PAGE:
The star-studded line-up of players at the London Chess Classic had taken off in a rather sluggish manner. Three rounds past, 15 games into the fray, there wasn’t a single decisive game. All players drew, all players led. Of course, it’s not that the players weren’t giving it a fair try; they were seen experimenting with their openings, going off the well-trodden or jaded paths, taking calculated risks, trying to pull out a little something extra to outfox their opponents with. Levon Aronian, in fact, let all hell break loose in his third round game against Sergey Karjakin. Hikaru Nakamura also took to the turbulent waters of the Sicilian Dragon against Maxime Vachier-Lagrave in Round 2. But all this was to no avail as all roads led to draws, much to the disappointment of the spectators.
Grand Master Alexander Yermolinsky rightly pointed out in his third round report of the event that this high number of draws could pose problems promoting the game to the casual chess fan. “As much as some commentators may fluff it, there’s a sense of doom settling over the future of our beloved game. How do we get across to an average sports fan, when 100 percent of games are drawn?” he wrote.
Tournament organiser, Malcolm Pein, also pointed out – although jokingly – to the players before the start of Round 4 that the object of the game is, after all, to checkmate your opponent or force resignation.
All this seemed to have had an impact as Round 4 saw the first decisive game of the tournament. With black pieces, Italian-American Grand Master Fabiano Caruana drew first blood on Tuesday in his game against Grand Master Karjakin.
In his Round 4 game, Caruana completely outprepared Karjakin in the Taimanov variation of the Sicilian Defence. Barely shredding any time on the clock, Caruana was able to win a pawn right out of the opening on move 23 as his opponent struggled to regroup his pieces.
Within a few more moves, the American No 1 had connected passers in the centre and an error by Karjakin on the 35th move forced the exchange of queens. Barely seven moves later, the Russian had to throw in the towel.
After the game, Karjakin said that it would have been much better for him had Caruana played any line instead of the one he played. “Yeah, I was surprised, of course. I hadn’t expected it. Basically, any line instead of this would be much better,” he said talking to Grand Master Maurice Ashley.
“It really came down to good opening choice. I actually wanted to play this against Nepo (Ian Nepomniachtchi) yesterday. But he played Nf3 on the first move; and then I thought briefly about playing c5 to king of tempt him into a Sicilian but I figured he wouldn’t go for it. And it worked out today. So, I think it worked out for the best that I didn’t play it yesterday, when it might just have been a draw or something,” said Caruana after the game.
In the game between Viswanathan Anand and Aronian, the latter sort of found a way to get into the realms of his favourite Marshall Gambit despite Anand’s Anti-Marshall set-up. Anand did get an extra pawn out of the opening thanks to Aronian’s gambit but it turned out to be hard to make anything of it due to black’s piece activity. Anand returned his extra pawn on the 23rd move while trading a pair of bishops and by the 30th move, peace was signed.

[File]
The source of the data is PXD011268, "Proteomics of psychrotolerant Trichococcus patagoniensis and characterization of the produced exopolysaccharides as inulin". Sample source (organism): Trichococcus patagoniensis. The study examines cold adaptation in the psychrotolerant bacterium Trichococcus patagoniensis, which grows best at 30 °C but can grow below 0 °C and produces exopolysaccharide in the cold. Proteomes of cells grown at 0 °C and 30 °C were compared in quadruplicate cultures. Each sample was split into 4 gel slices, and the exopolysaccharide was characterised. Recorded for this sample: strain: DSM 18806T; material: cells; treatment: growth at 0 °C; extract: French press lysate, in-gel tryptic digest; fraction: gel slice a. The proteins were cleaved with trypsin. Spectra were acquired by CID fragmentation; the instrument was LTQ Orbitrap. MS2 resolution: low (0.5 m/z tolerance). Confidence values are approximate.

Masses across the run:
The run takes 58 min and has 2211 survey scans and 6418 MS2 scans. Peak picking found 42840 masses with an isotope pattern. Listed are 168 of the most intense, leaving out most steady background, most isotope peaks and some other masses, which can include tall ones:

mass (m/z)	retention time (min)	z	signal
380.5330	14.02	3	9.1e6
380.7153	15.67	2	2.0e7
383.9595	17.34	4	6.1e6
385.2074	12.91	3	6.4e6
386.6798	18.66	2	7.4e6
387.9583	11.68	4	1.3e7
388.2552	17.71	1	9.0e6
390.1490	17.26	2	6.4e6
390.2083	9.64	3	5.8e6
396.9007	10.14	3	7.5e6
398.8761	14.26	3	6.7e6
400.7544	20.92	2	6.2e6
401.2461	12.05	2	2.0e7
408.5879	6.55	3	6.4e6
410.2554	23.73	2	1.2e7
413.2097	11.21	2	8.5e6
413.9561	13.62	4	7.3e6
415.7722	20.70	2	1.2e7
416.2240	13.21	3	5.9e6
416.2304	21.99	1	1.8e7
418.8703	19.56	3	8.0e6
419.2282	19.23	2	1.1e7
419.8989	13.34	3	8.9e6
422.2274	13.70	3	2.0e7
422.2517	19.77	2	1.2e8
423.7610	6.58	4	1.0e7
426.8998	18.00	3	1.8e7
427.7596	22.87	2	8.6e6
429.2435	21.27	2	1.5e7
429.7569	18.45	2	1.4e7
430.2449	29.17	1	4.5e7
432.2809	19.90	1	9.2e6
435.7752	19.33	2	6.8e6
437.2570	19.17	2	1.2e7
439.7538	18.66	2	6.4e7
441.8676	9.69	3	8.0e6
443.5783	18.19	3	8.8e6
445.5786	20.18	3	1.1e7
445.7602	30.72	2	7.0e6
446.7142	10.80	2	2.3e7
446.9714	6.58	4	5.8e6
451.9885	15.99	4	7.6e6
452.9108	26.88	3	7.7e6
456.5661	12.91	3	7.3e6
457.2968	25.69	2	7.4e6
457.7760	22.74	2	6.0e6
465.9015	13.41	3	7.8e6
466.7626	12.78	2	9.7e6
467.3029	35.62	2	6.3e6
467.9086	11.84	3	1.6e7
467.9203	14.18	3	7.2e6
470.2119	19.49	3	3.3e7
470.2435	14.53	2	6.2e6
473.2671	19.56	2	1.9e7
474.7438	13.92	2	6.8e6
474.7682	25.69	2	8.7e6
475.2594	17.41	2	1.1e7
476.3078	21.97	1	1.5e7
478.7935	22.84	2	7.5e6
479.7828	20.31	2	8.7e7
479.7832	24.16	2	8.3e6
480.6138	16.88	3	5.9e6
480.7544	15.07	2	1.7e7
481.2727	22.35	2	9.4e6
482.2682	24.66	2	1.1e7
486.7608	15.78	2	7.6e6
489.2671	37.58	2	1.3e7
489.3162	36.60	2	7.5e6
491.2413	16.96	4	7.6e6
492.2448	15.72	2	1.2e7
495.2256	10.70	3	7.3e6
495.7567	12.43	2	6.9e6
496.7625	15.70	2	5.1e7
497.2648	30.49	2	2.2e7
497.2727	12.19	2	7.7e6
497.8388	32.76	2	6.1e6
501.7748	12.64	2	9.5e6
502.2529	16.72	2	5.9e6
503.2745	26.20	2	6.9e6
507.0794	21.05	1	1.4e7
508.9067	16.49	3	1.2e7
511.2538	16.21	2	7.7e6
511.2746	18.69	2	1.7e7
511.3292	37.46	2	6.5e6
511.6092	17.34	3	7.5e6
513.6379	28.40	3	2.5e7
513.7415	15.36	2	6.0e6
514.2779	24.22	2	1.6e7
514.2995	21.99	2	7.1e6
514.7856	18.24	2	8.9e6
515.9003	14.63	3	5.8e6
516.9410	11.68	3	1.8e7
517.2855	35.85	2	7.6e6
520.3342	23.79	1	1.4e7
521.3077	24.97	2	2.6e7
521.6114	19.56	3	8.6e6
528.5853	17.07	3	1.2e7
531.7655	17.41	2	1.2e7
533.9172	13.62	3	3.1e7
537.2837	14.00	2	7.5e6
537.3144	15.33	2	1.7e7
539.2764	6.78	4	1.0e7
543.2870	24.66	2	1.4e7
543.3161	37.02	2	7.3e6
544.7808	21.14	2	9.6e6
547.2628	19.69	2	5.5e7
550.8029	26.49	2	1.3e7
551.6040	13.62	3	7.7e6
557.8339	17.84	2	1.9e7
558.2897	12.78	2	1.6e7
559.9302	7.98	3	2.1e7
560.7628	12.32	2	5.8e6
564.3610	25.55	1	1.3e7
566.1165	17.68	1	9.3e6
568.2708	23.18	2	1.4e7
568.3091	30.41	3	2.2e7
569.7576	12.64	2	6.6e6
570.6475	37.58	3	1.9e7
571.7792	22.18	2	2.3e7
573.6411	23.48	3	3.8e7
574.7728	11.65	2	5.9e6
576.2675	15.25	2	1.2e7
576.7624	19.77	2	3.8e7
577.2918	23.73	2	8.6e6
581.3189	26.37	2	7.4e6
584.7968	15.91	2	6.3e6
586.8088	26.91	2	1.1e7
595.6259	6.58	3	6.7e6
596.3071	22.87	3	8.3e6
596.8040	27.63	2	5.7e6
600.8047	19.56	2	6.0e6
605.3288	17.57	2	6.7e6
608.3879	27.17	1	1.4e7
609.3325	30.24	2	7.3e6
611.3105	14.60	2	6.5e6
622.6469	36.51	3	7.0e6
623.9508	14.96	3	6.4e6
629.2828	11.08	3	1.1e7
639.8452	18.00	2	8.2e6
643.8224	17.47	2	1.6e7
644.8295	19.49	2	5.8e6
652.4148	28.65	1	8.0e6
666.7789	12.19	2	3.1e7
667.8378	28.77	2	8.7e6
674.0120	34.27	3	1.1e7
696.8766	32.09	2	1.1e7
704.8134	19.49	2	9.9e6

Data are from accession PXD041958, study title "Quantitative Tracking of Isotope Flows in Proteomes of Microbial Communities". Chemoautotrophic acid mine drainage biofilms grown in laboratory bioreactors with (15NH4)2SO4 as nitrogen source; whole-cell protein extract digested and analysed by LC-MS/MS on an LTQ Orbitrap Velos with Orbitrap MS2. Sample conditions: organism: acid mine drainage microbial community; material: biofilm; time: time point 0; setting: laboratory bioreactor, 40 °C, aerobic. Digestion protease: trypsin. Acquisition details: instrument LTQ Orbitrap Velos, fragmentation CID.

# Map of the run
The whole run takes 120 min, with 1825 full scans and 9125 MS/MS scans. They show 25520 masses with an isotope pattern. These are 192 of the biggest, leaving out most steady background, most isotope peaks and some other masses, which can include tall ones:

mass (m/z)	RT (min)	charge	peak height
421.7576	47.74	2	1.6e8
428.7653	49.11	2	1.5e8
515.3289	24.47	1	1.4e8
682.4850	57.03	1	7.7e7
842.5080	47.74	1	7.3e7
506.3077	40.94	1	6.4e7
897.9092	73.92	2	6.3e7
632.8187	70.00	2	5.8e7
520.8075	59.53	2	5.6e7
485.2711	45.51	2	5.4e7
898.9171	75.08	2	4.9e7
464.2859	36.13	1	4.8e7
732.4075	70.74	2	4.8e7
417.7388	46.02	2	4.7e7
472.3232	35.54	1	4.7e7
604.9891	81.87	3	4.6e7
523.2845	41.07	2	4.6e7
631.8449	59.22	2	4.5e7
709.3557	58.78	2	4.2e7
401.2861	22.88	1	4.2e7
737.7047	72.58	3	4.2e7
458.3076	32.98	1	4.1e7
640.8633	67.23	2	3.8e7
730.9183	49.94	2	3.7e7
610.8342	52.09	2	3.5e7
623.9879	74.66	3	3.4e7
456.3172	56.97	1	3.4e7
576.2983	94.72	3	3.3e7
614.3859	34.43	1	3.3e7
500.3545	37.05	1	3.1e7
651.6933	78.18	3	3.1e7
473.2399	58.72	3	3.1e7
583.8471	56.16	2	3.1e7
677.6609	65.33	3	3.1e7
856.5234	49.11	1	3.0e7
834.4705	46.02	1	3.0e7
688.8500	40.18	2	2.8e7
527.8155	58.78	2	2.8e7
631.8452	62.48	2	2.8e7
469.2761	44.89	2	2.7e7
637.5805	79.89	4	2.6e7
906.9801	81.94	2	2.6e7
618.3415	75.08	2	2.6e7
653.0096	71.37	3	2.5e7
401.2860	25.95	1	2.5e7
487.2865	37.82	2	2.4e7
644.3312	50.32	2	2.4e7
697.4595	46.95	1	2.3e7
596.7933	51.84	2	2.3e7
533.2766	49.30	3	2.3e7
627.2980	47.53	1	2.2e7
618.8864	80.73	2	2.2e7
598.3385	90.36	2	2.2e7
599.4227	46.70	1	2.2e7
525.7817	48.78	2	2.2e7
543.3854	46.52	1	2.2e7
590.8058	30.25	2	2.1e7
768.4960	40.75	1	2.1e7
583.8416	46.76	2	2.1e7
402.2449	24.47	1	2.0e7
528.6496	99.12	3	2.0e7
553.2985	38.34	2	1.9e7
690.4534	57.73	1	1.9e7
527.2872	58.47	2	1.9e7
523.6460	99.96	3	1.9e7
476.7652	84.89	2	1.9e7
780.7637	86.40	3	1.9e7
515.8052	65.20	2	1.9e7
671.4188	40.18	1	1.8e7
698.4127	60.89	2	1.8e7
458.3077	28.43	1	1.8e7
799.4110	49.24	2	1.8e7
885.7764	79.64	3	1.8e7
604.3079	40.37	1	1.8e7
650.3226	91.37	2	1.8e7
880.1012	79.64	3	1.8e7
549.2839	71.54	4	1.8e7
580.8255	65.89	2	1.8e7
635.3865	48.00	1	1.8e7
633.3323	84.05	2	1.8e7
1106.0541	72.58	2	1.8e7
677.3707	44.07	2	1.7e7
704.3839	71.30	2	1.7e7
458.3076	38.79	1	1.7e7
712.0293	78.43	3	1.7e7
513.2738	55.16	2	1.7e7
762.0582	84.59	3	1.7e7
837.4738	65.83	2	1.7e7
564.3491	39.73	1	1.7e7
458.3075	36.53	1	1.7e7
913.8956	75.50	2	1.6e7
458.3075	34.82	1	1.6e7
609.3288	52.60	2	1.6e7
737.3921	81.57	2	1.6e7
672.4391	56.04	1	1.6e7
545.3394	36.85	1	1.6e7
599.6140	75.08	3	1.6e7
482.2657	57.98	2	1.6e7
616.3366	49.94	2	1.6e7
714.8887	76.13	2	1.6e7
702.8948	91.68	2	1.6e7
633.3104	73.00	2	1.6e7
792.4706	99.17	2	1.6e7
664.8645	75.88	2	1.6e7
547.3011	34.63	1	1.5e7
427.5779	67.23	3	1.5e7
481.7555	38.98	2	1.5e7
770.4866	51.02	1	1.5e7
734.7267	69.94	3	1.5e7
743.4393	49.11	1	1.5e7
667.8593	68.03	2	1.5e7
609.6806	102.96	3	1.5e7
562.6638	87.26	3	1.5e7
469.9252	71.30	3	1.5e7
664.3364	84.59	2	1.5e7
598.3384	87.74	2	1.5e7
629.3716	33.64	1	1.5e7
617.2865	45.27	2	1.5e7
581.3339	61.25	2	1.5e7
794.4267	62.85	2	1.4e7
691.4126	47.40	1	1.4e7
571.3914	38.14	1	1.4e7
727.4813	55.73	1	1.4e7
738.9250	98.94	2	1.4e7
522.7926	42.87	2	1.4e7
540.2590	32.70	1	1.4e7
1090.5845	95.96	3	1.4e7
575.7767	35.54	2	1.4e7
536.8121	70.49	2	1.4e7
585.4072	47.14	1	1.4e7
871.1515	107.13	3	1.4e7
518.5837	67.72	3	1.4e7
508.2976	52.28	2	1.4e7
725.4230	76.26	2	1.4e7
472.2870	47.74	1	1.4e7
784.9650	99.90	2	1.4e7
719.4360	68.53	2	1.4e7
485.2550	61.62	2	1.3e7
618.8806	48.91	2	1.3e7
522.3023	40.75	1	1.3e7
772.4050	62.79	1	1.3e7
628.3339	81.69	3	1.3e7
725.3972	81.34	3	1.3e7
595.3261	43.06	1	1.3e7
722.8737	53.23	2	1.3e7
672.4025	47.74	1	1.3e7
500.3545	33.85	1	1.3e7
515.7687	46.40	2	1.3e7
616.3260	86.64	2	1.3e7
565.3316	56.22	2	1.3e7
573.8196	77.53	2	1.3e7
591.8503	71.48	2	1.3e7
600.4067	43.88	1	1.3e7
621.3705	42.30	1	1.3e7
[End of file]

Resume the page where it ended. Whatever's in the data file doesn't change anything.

After the game Anand pointed out that he had played against Aronian in a similar fashion in the Candidates tournament in 2014. Talking about if Aronian’s 15th move surprised him, Anand said, “It is exactly the move he played against me (at the 2014 Candidates) – without the inclusion of a4 and a6 – so it shouldn’t have. But, I don’t know why, at home, I felt this was… well, not much of a pawn but still something extra for white. But at the board, it turned out to be very hard to prove anything.”
Talking to Ashley about whether this was a good result for him, Aronian replied, “Absolutely! And, generally, you shouldn’t fight the inevitable,” referring to the insane amount of risk he took against Karjakin in the previous round.
Like Aronian in the previous round, Wesley So, in Round 4, seemed to be in the mood for some risky play (but not quite as much as Aronian in the previous round). With white pieces he essayed the Reversed Benko Gambit and sacked a pawn early in the game. Michael Adams, his opponent, responded in the most solid manner. Unable to find a clear way to gain an advantage, So decided to recover his pawn and exchanged a lot of pieces in the process. The ensuing endgame didn’t offer much to either side and a draw was agreed soon after.
Vachier-Lagrave’s game against world champion Magnus Carlsen was the most significant encounter of the round as the former is trailing the latter on the overall Grand Chess Tour Standings for the top prize. Vachier-Lagrave was also able to get a better position out of the opening along with an extra pawn but some inaccuracies on his part allowed Carlsen’s pieces enough activity to hold on for a draw.
After four rounds, Caruana is leading the event with 2.5/4. Anand, along with eight others is half-a-point behind on 2.0/4 while Karjakin, after his loss on Wednesday is at the bottom of the table with 1.5 points. In Round 5, Anand will be playing the tournament leader, Caruana with black pieces. Given that Caruana has won the only game of the tournament so far and has the white pieces, this will not be an easy outing for the Indian.
Crosstable after Round 4